Reader Juan-José from Mexico. "Reading your review of the S.A.Lab Blackbird reminded me of what I heard at my home some years ago. I owned a Pass Labs XA30.5 and an F5 with a pair of Vapor Cirrus bookshelf speakers. I preferred the more lit-from-within quality of the F5 to the XA30.5 but there was no denying that the bigger Pass Labs amp moved and controlled the speakers better. However, one day a friend of mine brought his Art Audio Carissa 845 to my home, which I think you reviewed a long time ago and then found too slow with your Zu Audio speakers. I wasn't expecting much but imagine my surprise when the 16-watt tube amp really knocked out both of my Pass transistor amplifiers with classical music (I'm mainly a classical music lover and go to live concerts every weekend). Yes, the thing couldn't do heavy rock or percussion stuff as well as the transistor amps but the difference with classical music was staggering. Even with macro dynamics being inferior, the tube amp possessed a liquidity to the sound, a "legato" expression which delineated melodies in a way you could feel goose bumps with, just like in a concert hall. By contrast, the solid-state amps seemed totally mechanical and you could even say broken. But another interesting thing happened too. With the tube amp, when hearing a quartet for example, you could realize much more clearly the interplay between instruments; that the instruments were responding to one another. The coherence was much much greater with the tube amp. I don't know how to describe this or what the cause is but when going back to the Pass amps, you had the sensation that you stopped hearing music and began hearing sounds. And that had nothing to do with detail retrieval which was slightly higher with the transistor amps. I wonder what the magic of tubes is and why they manage to play music so well after all these years (it's ancient technology, as some would say)."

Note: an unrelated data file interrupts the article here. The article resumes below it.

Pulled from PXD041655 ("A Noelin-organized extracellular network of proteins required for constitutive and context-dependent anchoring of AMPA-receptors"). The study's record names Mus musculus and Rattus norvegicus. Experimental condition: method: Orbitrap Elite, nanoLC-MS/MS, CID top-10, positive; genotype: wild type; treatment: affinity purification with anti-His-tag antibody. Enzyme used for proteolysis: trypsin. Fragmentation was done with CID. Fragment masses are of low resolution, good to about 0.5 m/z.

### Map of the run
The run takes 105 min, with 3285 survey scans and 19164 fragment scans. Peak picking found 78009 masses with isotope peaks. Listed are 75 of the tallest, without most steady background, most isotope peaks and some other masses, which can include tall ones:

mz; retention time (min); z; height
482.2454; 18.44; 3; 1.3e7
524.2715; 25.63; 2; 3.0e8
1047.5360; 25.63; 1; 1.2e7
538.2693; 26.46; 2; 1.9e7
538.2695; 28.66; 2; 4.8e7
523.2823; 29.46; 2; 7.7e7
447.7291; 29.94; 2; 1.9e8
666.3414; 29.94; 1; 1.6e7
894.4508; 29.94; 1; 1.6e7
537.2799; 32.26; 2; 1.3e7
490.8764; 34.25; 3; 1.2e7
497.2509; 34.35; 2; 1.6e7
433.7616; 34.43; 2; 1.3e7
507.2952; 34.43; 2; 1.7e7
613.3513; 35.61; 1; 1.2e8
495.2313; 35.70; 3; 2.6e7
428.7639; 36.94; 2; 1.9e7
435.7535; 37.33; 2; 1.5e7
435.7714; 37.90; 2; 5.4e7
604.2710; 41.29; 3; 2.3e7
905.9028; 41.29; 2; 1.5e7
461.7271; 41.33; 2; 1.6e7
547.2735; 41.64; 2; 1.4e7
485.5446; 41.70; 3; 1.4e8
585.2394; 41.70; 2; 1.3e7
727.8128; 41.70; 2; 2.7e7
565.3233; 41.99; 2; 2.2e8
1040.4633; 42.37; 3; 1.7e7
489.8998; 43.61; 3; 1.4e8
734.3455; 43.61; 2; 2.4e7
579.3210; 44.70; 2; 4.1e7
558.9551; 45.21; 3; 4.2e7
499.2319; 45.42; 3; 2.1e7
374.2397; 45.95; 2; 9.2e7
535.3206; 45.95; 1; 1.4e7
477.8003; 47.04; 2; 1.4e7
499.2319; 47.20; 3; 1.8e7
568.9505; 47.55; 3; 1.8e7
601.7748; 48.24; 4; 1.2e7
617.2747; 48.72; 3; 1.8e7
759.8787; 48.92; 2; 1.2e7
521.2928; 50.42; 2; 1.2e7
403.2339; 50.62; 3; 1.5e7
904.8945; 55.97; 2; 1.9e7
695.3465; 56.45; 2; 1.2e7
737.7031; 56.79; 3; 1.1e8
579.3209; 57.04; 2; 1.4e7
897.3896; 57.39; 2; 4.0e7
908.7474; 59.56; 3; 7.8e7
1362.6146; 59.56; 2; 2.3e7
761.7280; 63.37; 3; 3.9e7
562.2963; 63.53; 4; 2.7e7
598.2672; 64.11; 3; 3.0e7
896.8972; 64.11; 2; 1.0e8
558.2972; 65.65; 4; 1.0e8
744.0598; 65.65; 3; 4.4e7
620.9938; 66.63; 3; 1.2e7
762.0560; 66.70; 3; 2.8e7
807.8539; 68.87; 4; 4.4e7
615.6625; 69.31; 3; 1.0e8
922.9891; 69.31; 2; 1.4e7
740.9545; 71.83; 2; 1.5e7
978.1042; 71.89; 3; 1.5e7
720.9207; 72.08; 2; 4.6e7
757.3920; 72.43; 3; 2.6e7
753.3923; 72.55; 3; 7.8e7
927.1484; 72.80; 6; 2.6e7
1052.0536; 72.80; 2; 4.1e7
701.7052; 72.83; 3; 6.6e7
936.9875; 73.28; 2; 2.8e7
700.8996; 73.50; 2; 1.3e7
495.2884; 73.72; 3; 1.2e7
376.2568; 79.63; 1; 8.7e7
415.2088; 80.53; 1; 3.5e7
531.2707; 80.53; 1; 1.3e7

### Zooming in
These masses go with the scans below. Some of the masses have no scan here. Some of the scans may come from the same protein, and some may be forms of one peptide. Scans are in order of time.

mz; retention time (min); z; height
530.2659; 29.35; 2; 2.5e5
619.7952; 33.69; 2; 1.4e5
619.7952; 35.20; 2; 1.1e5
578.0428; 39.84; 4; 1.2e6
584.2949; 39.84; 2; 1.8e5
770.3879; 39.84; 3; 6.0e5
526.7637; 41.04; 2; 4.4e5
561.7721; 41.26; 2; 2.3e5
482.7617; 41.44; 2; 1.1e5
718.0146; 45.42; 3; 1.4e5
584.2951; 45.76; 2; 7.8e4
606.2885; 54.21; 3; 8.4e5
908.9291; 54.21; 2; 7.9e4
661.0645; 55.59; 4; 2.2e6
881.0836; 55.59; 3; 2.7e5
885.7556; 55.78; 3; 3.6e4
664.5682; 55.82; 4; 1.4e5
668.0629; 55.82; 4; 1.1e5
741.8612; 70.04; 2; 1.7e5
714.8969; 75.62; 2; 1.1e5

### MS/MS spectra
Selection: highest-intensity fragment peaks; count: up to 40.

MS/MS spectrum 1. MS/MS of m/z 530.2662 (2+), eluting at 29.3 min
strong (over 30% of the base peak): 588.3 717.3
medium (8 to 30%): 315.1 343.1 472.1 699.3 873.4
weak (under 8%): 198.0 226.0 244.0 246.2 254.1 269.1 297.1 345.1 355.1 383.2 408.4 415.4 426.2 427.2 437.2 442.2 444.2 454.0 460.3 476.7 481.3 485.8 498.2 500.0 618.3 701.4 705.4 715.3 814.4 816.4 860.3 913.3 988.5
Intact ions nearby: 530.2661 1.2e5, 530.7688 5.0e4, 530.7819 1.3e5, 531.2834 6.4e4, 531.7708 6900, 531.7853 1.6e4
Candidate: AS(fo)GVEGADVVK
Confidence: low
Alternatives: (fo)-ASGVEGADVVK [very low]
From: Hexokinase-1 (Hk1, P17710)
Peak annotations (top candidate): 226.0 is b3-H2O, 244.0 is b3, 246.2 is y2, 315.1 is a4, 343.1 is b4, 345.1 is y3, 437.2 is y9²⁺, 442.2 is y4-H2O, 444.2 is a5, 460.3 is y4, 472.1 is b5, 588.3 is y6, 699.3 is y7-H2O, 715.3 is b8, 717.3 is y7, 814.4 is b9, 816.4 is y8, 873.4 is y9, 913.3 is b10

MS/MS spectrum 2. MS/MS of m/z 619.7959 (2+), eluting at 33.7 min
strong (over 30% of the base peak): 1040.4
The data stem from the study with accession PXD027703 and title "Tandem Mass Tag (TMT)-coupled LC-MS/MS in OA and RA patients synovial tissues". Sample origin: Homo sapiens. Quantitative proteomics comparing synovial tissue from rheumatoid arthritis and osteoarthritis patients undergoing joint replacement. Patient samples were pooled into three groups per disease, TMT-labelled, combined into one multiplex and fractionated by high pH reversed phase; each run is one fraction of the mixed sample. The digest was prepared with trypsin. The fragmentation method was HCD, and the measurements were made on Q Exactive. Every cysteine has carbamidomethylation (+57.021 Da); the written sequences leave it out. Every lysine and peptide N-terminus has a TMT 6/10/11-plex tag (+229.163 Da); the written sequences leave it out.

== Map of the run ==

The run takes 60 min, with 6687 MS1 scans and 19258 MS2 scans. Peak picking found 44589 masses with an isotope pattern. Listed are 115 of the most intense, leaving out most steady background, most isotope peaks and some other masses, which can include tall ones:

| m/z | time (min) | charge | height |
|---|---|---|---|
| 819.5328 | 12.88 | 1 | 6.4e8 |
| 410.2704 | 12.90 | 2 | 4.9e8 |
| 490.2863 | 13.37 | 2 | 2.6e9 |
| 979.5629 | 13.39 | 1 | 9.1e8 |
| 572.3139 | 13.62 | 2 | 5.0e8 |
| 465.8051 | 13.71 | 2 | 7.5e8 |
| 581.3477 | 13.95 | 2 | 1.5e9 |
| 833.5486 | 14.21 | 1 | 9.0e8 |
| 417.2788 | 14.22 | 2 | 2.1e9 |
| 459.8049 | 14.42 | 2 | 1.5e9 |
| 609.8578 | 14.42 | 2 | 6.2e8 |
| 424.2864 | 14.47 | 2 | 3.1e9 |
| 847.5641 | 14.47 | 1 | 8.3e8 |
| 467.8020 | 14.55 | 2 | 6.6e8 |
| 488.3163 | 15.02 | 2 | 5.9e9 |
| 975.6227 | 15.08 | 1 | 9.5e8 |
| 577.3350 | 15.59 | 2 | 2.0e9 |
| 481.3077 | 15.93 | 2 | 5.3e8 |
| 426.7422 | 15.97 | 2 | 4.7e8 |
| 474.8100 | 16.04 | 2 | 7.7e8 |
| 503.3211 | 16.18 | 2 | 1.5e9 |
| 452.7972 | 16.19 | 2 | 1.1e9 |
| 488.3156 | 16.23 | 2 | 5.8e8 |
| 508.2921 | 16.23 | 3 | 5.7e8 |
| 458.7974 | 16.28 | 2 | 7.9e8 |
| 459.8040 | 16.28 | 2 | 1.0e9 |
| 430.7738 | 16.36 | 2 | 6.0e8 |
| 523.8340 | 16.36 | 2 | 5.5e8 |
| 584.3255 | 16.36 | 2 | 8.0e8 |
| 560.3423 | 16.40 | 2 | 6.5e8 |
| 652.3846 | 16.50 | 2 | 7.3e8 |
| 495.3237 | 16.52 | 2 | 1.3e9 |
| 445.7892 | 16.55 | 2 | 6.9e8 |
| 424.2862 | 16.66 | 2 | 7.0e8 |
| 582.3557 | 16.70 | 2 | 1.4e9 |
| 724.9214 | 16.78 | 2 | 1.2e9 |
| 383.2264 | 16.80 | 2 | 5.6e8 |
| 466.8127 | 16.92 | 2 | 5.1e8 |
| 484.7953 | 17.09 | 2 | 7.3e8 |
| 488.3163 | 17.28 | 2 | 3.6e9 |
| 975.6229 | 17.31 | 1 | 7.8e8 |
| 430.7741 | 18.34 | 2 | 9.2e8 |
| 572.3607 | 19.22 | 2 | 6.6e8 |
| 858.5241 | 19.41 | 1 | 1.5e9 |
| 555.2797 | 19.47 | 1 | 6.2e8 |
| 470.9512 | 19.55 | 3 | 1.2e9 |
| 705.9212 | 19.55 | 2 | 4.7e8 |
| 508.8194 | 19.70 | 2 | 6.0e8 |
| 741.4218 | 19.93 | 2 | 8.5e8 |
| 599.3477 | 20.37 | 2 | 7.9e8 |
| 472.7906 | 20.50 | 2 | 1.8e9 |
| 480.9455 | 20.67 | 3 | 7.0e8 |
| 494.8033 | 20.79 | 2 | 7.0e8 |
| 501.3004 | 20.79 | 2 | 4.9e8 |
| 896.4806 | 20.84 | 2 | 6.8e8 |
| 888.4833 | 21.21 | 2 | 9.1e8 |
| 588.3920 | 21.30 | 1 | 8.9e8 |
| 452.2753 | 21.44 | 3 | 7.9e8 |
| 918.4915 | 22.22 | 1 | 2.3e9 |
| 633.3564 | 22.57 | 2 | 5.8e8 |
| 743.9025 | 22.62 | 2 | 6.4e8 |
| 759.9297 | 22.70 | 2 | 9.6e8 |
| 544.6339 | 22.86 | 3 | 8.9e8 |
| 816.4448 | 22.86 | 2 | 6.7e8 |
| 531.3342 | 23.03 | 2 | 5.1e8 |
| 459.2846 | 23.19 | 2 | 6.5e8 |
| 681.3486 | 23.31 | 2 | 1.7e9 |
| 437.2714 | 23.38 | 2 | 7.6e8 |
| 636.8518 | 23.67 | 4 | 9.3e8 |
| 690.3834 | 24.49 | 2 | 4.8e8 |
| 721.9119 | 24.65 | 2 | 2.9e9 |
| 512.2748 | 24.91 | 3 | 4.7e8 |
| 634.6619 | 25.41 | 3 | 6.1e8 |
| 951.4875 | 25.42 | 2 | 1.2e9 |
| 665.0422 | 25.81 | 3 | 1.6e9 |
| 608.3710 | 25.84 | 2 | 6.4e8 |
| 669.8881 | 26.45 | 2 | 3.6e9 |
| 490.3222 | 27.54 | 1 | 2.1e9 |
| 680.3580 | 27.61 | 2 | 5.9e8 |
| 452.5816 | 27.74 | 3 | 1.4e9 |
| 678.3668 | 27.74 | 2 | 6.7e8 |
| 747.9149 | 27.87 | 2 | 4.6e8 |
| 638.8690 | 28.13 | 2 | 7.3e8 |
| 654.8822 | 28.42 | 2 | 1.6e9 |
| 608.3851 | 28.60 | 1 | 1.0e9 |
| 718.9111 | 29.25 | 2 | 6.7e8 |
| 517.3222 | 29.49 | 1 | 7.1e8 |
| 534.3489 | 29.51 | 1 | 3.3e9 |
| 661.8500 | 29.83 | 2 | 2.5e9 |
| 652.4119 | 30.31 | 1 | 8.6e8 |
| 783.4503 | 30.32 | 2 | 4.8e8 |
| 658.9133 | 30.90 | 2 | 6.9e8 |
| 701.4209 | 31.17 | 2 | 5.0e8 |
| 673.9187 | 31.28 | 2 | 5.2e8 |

I thought Juan spot on. He even described the legato effect like I had. It's easy to hear, hard to pin to words. To be sure, I mostly hear that with direct-heated triodes. Once one transcends the unfairly popular 300B—unless it's a very different circuit like a Berning—and enters the more exotic 45, 10Y & Co. realm, this peculiar quality surfaces without unduly affecting tonal balance or excessive THD. Obviously Vincent didn't fit a pair of DHT to his standard d1-six. Hence one shouldn't expect that particular result. For contrast, my friend Dan briefly loaned me his Tobian Sound Systems T9 DAC. That black Swiss beast mates 16-bit NOS Philips 1541 silicon—R2R on a chip— to two 31 triodes. Voilà, Chopin in action. Think temporal ebb and flow with extended decays and softer water-colour transitions. Think the moon's effect on water. That's the effect of such esoteric triodes on music. If that be your desire, the d1-six-tube won't do it. Neither will my own valved converters. 6922, 6201, 12AU7 & Bros. don't bottle that flavour. Now remind yourself. Most classical music does without a regular percussion section. Modern music is nearly unthinkable without it. Doesn't it make perfect sense that the fluidic melody-over-rhythm emphasis which Juan talked of will charm string quartets far more than an E.S.T. groove based on very taut time keeping?